Travel a few hours south of San Francisco and you’ll arrive at a gorgeous stretch of shoreline known as Monterey Bay.
This Pacific Ocean bay is renowned for its rich and diverse marine ecology. Large whales are often spotted there during migration. It’s a habitat and stopover point for 94 species of seabirds along with seals, sea lions, and sea otters. Fish that inhabit the bay include rockfish, mackerel, salmon, and the prized California halibut.
The most unique and dramatic feature of the bay, however, will be found under its cool blue waters — the Monterey Canyon. Starting near the shoreline at Moss Landing, the canyon bisects Monterey Bay and heads out to the sea.
Along the way, its ragged cliffs and valleys form a 292-mile (470-kilometer) channel. Its canyon walls are over a mile (1,700 meters) deep. It’s over seven miles (12 kilometers) wide at its broadest point.
But the underwater landscape gets even more phenomenal where the bay reaches out to touch the ocean.
An Underwater Grand Canyon
In 1998 the Monterey Bay Aquarium Research Institute (MBARI) began mapping Monterey Canyon using a variety of sonar equipment along with a robotic underwater vehicle.
What the MBARI has found over the years not only helps to answer long-held questions about Monterey Canyon but also gives a view into how massive it is. Considered one of the deepest submarine canyons on the West Coast, it reaches a depth of 2.5 miles (4,000 meters) at the abyssal plain to which it extends. (An abyssal plain is a flat area of ocean floor where the seabed is at its deepest.)
To put that in perspective, the south rim of the Grand Canyon is only 1.3 miles (2,100 meters) high.
An Avalanche of Sediment
Although the Monterey Canyon is often compared to the height of the Grand Canyon, its origins are quite different.
The Grand Canyon was formed millions of years ago by tectonic activity in the Colorado Plateau, and shaped by the cutting, or carving, action of the Colorado River.
The Monterey Canyon evolved due to moving currents, which have been described as underwater avalanches that shaped the canyon’s walls. They consist of sand and gravel sediment which is transported by waves and gradually builds up in the canyon.
And there the sediment sits, until something, be it a storm or ground movement, “destabilizes” it. At that point, it can become “a fast-moving slurry of seawater and sand,” called a “turbidity current.” Millions of years of such currents have carved the canyon into its present shape.
These turbidity currents still happen several times a year within the top 12 miles of the canyon. Scientists have discovered that although such currents are quite rare in the deeper areas, there is currently a build-up of sediment in the canyon. A major geological event, such as a failure of the canyon wall or a catastrophic earthquake, could dislodge this sediment, setting off what’s called a “local tsunami.”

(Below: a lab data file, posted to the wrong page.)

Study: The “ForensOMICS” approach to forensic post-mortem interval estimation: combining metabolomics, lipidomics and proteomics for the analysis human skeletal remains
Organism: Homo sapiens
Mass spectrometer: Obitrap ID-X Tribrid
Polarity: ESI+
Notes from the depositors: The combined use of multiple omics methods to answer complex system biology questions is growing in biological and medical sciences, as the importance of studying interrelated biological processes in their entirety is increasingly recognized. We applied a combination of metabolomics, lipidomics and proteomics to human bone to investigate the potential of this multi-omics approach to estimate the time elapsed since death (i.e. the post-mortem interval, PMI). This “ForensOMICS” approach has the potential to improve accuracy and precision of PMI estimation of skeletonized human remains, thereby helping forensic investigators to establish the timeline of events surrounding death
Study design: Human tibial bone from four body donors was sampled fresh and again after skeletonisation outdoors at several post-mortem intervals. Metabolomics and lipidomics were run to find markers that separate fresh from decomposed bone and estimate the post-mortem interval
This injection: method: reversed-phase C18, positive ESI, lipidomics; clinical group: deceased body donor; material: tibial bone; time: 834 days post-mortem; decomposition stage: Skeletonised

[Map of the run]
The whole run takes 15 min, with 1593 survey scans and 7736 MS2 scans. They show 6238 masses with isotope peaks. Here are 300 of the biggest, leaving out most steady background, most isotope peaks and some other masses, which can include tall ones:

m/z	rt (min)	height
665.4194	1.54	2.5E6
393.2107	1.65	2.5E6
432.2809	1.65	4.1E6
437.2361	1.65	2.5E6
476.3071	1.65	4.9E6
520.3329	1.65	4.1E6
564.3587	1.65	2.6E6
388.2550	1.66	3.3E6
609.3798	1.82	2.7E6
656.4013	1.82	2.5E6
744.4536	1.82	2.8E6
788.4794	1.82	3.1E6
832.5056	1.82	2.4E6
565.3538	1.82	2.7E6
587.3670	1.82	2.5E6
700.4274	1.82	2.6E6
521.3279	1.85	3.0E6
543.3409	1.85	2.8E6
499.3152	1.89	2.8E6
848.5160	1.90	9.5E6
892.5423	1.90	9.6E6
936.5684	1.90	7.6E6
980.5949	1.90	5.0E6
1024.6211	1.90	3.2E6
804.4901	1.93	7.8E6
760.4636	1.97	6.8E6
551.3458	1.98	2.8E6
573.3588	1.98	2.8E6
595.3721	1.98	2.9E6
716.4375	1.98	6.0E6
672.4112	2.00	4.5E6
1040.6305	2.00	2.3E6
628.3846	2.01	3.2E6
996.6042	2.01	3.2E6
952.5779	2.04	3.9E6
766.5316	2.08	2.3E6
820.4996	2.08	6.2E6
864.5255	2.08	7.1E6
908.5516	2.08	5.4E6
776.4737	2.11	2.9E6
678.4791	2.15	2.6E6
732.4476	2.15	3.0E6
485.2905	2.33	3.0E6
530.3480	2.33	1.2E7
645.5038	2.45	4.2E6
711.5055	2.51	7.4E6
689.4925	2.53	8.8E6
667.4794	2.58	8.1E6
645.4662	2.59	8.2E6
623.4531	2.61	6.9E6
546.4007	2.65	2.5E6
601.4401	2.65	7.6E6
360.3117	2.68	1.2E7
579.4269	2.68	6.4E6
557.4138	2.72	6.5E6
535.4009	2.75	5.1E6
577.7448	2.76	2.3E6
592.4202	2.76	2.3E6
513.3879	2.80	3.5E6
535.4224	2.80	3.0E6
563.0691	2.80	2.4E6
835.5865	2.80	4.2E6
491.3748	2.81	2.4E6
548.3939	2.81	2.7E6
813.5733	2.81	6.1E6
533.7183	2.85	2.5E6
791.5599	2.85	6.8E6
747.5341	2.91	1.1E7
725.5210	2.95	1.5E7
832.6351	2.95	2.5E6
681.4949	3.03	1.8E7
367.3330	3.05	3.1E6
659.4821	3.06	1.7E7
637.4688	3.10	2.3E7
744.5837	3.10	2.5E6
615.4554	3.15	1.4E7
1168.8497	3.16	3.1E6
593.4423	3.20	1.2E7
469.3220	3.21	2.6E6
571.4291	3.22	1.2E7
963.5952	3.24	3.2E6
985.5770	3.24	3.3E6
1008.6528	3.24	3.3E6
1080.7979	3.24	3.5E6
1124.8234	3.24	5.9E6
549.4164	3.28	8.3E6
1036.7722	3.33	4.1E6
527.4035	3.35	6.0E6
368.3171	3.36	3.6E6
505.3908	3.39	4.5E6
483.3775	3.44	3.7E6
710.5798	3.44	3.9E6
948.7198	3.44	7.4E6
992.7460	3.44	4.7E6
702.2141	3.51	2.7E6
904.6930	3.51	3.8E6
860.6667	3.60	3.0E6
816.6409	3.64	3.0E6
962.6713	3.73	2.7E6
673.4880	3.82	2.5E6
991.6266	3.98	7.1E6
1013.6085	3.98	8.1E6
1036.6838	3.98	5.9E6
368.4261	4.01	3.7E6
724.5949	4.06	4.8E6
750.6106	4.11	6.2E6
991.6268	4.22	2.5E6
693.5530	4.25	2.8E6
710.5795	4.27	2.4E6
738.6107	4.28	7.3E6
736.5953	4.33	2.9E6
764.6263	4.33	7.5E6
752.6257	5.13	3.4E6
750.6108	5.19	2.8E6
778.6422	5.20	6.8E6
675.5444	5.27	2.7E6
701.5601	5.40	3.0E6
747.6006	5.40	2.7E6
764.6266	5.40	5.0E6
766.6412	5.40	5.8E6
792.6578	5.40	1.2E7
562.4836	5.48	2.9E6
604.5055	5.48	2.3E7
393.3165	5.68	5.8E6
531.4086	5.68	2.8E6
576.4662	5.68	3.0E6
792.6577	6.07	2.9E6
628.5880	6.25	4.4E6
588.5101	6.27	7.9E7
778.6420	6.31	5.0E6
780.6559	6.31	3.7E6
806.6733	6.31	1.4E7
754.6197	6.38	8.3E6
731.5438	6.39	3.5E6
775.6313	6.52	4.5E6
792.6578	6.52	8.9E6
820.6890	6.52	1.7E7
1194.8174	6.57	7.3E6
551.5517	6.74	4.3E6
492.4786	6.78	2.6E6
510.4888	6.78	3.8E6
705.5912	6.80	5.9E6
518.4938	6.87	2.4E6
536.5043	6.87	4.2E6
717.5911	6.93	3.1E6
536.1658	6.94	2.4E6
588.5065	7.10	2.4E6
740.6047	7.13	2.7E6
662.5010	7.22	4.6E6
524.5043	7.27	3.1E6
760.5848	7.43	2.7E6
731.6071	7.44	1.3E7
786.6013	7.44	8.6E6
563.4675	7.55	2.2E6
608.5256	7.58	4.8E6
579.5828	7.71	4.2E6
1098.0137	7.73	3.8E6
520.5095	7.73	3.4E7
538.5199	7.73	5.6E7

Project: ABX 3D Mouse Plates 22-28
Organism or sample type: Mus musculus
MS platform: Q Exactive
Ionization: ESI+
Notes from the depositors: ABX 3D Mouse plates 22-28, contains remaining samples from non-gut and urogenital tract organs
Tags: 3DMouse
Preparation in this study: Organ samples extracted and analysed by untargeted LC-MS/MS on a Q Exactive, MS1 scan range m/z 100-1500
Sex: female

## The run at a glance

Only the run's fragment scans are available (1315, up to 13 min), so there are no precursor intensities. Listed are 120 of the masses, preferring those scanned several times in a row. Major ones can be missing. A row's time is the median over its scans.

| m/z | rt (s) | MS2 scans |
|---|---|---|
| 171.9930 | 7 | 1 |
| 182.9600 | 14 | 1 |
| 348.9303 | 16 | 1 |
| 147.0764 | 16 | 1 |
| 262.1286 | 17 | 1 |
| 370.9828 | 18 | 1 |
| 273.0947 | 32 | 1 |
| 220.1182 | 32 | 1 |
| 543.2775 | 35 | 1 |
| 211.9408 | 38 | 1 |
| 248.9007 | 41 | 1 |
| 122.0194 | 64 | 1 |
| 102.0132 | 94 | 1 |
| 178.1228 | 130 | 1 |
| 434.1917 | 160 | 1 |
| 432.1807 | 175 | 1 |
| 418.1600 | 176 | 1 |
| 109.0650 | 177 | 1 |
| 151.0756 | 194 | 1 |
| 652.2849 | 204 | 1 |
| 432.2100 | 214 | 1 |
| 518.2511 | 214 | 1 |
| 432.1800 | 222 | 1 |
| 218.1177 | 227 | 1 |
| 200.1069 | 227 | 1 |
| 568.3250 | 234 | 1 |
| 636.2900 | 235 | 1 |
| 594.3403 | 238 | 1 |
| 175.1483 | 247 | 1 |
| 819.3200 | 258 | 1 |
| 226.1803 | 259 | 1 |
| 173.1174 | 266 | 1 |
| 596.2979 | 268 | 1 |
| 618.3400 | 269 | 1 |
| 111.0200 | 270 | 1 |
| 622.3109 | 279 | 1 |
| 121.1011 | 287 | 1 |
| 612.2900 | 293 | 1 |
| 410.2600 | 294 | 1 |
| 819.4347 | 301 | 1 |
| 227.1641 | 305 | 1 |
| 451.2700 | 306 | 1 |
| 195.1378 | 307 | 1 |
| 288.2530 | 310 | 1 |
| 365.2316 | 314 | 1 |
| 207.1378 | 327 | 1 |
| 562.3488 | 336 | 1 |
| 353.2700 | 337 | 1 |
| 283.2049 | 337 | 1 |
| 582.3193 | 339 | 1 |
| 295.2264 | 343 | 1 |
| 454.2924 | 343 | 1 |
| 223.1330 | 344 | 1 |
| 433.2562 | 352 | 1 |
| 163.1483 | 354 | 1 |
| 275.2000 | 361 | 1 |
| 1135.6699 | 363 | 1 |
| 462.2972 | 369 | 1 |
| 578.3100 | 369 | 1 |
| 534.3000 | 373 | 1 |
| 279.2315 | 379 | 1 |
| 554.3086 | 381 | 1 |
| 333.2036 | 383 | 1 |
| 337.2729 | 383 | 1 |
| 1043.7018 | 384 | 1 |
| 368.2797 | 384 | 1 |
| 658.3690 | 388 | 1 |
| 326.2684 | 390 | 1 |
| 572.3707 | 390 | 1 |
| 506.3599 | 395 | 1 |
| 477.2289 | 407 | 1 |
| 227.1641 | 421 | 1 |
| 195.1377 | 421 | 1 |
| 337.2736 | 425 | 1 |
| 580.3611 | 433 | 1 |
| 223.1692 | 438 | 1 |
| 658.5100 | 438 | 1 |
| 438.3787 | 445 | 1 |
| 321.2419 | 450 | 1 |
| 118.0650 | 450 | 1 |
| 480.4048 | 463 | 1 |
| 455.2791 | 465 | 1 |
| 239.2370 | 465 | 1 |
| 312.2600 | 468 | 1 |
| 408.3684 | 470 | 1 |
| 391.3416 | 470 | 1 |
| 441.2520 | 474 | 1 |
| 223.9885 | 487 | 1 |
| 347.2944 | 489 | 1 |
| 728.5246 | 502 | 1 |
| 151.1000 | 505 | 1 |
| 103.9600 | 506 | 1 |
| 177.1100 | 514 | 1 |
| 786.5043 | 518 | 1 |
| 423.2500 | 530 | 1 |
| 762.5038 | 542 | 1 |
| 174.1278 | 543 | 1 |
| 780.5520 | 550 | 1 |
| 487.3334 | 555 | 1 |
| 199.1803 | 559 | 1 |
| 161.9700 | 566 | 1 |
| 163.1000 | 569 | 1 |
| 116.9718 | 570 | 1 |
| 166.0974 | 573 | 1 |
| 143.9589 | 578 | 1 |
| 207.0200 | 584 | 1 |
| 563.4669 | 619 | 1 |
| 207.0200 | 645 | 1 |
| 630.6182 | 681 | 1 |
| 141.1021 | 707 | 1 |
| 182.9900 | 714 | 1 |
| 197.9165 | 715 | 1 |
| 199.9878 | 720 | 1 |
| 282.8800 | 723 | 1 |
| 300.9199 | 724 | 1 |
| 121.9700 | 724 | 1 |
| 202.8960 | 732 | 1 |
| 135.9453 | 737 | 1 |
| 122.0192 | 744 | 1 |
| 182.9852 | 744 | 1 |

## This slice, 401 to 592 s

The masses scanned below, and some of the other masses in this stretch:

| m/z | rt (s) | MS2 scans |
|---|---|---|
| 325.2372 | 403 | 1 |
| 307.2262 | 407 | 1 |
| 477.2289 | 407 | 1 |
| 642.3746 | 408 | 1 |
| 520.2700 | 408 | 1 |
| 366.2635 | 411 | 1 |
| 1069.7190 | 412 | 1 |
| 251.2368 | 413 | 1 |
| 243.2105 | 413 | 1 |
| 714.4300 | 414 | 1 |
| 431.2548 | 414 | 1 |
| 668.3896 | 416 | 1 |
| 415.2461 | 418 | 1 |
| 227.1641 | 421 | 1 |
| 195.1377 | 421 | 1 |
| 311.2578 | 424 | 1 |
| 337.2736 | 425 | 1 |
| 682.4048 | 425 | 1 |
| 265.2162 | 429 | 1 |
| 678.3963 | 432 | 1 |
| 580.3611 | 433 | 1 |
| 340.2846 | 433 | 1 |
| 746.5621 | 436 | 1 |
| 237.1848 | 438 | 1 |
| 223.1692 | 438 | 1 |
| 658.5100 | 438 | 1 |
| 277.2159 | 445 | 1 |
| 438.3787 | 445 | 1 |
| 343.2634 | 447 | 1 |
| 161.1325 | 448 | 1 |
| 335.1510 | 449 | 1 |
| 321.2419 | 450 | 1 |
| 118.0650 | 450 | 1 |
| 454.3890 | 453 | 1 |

Creatures of the Dark
In the waters at the midway depth of the Monterey Canyon, some of the most unusual creatures live. Although dwelling in the dark, without sunlight filtering through the water to support plant life, they have adopted other means of surviving this extreme environment.
One of the more curious creatures found floating around the canyon includes the bloody-belly comb jelly (Lampocteis cruentiventer). This stunning deep red jelly, which looks like a glowing alien, is invisible in the deep waters of the canyon. Red, at those depths, acts like a Harry Potter “cloak of invisibility.” This invertebrate was only first described 20 years ago by MBARI biologists.
Macrofauna, such as tiny snails, worms, and clams live at the muddy bottom of the canyon. These creatures feed on sediments, along with the remains of plants and decaying animals that drift down to the seafloor. A 2010 study found that there’s more food — in the form of nutrient-rich sediment — in Monterey Canyon than imagined.
“The stuff that rains down from above and accumulates at the base of the cliffs isn’t just mud, it’s food,” said marine biologist Craig McClain. “There are tiny food particles and bacteria in the sediment.”
Although the Monterey Canyon has been extensively studied for several decades, it still holds many more secrets.
As NASA scientist Dr. Gene Feldman says, “We have better maps of the surface of Mars and the moon than we do of the bottom of the ocean.”
The photo featured at the top of this post is © Nikolas_jkd/Shutterstock.com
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